>> well, we have 9.2% unemployment. their prescription is to raise taxes? i mean my goodness. who thinks that -- the president didn't think that was a good idea in december. why do they think it's a good idea now? >> bret: well, senator, the words they are using is shared sacrifice, balanced approach. >> those are nice words but how do you get the economy growing, which is the biggest way to increase government revenue? you do not get the economy growing by having a big tax increase. you ge get the economy growing y insent vising the private sector. if you are in the private sector and trying to decide whether to expand, what do you see the government doing? proposing to raise taxes, borrowing, spending, overregulating. it's not a very reassuring message if you are running a business if you look at the federal government today. >> bret: treasury secretary tim geithner is saying this morning that the white house is still going to try to get the biggest deal possible.
what is the biggest deal possible? >> i don't know. i'm for the biggest deal possible, too but we're not going to raise taxes in the middle of this horrible economic situation. >> bret: would you agree to raise the debt ceiling with promises for big structural changes to the tax code down the road? in other words, if there a mechanism to tie a current deal to future promise of a deal? >> we can't negotiate it here but we believe that the tax reform is long overdue. the president believes that as well. try to get the rates down. take a lot of preferences out. it's very difficult to do that in a week. it's extremely complicated process. we are in favor of that, and we think we ought to get about it. but i don't see how you can do that in the context of our immediate challenge here, which is to figure out what to do in response to the president's request of us to raise the debt ceiling. >> bret: will the house republicans put forward their own debt limit proposal, do you believe?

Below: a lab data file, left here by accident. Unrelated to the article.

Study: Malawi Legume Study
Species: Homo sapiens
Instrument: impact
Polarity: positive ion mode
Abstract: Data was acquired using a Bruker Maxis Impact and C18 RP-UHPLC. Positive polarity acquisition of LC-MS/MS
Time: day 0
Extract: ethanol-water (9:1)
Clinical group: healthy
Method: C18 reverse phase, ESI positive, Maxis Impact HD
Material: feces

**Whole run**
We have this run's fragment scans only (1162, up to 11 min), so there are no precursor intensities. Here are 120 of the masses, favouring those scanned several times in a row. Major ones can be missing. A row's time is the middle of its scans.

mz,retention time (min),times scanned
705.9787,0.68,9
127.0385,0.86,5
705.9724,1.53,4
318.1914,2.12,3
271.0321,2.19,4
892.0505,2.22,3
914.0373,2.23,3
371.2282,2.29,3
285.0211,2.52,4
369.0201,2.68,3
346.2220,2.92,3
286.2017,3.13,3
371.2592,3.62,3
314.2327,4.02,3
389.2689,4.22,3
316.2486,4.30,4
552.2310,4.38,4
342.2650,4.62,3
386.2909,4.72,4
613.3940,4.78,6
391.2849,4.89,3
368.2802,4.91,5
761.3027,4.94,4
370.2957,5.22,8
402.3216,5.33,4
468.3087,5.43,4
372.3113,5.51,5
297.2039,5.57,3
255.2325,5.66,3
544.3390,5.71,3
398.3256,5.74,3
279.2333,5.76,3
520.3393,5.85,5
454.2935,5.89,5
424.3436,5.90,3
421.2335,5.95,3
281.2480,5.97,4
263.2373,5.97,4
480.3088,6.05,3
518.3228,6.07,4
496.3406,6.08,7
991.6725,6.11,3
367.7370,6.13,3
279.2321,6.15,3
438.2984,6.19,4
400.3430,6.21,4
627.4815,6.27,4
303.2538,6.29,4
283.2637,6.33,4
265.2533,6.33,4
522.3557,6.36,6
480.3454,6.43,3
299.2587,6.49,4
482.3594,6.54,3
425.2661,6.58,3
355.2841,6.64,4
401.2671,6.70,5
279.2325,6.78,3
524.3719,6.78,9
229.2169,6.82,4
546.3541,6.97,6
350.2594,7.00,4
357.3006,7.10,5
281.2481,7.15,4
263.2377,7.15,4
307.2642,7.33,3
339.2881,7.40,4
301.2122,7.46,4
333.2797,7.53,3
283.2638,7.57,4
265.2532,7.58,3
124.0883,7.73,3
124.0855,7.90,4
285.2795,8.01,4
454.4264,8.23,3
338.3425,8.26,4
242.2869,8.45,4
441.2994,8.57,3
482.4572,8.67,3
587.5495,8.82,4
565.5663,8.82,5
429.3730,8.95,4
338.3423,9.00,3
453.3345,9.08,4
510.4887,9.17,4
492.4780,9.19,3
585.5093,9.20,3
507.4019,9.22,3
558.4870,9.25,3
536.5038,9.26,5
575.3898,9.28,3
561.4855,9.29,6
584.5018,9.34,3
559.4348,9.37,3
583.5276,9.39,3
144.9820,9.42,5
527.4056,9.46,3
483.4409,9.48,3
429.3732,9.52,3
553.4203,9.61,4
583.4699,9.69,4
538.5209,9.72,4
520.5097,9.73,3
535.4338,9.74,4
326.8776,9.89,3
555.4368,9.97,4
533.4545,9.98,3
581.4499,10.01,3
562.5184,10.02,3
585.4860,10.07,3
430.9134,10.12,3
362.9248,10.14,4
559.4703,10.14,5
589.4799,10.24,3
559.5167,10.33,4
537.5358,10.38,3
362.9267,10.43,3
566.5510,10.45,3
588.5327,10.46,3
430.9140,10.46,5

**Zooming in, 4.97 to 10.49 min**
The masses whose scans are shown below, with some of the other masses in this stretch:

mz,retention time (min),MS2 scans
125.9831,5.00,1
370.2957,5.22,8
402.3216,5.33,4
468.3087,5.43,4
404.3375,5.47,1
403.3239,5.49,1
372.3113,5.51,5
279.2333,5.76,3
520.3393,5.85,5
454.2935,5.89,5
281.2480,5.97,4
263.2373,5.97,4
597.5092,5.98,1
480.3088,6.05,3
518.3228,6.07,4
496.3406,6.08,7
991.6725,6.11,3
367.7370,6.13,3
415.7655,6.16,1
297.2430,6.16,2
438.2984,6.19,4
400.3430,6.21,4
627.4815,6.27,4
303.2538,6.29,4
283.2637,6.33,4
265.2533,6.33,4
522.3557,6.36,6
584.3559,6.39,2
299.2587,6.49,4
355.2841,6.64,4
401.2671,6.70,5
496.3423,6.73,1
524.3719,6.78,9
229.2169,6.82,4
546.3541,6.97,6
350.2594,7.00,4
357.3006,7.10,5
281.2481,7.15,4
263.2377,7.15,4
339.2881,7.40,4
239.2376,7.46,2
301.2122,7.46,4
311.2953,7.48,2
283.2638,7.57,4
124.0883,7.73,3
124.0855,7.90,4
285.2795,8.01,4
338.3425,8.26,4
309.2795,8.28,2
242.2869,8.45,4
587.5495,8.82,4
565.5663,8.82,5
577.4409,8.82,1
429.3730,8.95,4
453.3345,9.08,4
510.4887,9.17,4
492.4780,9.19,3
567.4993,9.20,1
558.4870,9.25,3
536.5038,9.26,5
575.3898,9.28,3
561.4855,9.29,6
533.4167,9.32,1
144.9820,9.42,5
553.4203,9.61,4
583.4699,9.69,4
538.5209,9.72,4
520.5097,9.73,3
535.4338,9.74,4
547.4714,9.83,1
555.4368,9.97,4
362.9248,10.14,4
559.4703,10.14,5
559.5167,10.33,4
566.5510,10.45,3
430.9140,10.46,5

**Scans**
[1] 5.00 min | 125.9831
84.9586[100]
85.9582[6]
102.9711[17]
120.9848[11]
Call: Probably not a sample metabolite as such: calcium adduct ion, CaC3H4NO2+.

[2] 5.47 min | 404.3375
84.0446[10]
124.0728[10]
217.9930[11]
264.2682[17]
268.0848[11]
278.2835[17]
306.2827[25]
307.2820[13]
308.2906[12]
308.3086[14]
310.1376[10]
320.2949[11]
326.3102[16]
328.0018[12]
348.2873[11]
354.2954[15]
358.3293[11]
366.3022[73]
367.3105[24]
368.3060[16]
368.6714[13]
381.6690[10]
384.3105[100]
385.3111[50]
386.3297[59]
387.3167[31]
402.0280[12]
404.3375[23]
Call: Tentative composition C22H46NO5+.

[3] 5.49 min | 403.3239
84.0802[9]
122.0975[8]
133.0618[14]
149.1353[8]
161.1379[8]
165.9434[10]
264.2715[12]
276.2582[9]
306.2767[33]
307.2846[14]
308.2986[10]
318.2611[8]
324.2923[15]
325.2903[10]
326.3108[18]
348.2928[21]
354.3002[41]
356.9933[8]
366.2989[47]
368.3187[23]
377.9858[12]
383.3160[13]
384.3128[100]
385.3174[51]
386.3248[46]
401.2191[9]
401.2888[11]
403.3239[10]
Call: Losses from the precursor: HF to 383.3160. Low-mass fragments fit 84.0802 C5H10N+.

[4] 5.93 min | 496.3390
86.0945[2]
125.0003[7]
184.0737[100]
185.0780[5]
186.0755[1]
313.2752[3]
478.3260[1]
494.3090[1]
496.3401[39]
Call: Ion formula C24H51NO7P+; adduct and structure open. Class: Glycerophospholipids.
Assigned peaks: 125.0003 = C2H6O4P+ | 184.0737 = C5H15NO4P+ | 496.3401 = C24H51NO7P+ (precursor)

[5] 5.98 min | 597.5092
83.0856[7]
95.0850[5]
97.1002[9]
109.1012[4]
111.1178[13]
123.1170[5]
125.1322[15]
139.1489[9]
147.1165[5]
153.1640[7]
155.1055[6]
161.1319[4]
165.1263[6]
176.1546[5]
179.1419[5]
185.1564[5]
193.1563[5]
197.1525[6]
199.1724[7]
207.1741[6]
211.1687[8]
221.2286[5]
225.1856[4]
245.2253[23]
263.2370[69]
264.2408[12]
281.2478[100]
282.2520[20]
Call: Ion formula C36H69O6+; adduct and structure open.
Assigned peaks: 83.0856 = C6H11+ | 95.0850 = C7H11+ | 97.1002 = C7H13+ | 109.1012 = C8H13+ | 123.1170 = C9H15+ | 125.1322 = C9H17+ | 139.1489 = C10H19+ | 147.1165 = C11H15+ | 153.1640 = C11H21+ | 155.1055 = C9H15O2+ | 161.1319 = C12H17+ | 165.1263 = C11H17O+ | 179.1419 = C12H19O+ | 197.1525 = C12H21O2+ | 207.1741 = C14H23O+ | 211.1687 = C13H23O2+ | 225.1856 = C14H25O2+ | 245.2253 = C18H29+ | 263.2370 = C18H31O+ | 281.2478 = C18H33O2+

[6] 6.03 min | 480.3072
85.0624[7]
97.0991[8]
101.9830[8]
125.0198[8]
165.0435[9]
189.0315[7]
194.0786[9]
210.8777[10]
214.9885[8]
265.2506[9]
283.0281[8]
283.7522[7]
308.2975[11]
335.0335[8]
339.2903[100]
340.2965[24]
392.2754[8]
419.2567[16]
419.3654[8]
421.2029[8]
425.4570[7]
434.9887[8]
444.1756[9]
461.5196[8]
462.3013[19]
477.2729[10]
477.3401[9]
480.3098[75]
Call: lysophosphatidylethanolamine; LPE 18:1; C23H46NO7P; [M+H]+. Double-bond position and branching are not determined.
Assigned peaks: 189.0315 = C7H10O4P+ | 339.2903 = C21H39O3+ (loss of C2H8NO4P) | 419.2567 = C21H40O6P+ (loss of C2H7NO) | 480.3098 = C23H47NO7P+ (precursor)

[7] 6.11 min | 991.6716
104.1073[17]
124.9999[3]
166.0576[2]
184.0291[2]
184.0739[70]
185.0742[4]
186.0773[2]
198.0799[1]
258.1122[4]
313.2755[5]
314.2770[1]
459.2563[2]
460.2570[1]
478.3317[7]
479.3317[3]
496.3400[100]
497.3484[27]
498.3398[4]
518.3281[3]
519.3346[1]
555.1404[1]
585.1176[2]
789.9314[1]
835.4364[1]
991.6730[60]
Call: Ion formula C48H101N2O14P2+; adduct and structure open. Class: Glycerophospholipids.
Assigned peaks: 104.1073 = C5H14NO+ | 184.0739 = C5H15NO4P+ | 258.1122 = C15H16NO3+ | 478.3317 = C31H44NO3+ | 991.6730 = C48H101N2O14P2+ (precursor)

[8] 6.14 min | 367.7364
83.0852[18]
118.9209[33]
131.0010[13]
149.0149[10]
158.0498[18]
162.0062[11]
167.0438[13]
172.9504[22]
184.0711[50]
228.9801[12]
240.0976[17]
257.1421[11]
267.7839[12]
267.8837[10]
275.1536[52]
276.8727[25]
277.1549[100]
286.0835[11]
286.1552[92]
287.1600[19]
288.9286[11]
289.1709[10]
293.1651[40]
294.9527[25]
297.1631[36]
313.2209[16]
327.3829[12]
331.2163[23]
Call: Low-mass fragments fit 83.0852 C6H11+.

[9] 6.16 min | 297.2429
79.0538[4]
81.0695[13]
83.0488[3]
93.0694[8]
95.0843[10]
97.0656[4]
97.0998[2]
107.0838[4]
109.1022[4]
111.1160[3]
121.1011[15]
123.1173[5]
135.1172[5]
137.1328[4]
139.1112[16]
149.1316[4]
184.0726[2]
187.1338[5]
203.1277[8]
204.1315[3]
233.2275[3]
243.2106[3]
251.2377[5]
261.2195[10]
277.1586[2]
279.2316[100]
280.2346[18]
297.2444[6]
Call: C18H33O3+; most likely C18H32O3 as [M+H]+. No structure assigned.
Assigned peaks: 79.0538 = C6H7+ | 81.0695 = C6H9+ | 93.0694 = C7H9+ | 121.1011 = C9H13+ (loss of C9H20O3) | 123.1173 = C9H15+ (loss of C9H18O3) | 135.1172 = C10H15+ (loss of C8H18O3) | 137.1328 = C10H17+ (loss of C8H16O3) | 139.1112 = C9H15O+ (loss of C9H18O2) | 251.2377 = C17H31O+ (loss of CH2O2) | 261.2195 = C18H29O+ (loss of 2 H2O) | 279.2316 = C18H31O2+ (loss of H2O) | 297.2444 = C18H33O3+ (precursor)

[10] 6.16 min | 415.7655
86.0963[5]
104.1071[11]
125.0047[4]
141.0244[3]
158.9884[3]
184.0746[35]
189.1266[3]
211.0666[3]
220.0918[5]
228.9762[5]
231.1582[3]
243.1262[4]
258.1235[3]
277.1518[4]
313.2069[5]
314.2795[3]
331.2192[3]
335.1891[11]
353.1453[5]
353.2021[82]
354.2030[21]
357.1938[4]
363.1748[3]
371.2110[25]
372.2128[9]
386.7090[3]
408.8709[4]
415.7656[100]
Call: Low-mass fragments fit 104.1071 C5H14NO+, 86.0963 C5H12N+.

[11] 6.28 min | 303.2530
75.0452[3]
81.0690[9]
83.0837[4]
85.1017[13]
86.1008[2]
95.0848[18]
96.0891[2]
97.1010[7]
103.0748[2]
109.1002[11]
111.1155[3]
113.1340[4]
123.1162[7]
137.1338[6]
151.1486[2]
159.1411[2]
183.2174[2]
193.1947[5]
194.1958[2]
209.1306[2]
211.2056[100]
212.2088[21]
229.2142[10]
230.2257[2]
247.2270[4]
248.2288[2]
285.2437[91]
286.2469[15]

>> we will continue to hope we can work out something with the administration. obviously, the other side, the other political side controls most of the government. they have the senate, they have the presidency. you can't get an accomplishment without some kind of bipartisan agreement. that is part of what the meeting tonight is about. we hope it will be successful. >> bret: so what if there isn't a deal? >> well, we are going to go forward and i'll have more to say about that later in the week. >> bret: is there a contingency plan? >> there is always a contingency plan. >> bret: what does it look liklike? >> i'll let you know. >> bret: do you believe it's in serious jeopardy if they don't raise the debt ceiling. >> nobody is talk about not raising the debt ceiling. i haven't heard that -- >> bret: some are. >> not in the congress. >> bret: michele bachmann said don't let them fool you that the collaps economy is goio collapse. >> we're talking about the request that the president made of us to raise the debt ceiling as an opportunity to
do something significant for the country about spending and about debt. that, of course, would be good for the economy. >> bret: so you believe the august 2 deadline if the debt creeling is not raised by then there would be serious economic repercussions? >> the secretary of the treasury stated we need to do this and we are using this as an opportunity to have a discussion about doing something about spending and debt. >> bret: there are now even proposals up on capitol hill for again, a clean debt limit increase. is that a possibility? >> look, we're going to try to use this opportunity to do something significant about deficit and debt, to get our spending down, get us headed in the right direction. i have don't think we would have been able to focus on this but for the president's request of us to raise the debt ceiling. >> bret: as far as revenue increases, not tax rate increases, revenue increases, closing tax loopholes. senator kyl and house majority leader eric cantor came to some conclusions in the vice
president biden meeting, the meetings led by the vice president. they said $150 billion to $200 billion in tax revenue increases. would you be in favor of that if let's say a payroll tax cut is included there? >> well, you are asking me a lot of things that are the subject of negotiations. what we're in favor of is a growing economy. if you can get the private sector moving, bret, you f you can get the private sector moving, the government will benefit by that, by greater revenue. the principal reason that revenue is down is not because we have rates that are too low. we're in a very sour economy. when the economy goes south, government revenue goes south as well. we have don't want to do -- we want to do anything to get us out of the economic trough to produce more revenue for the government. >> bret: a number of republicans are worried that you are going to "cave" too early. presidential candidate, texas congressman ron paul is worried about a deal that promises things down the road.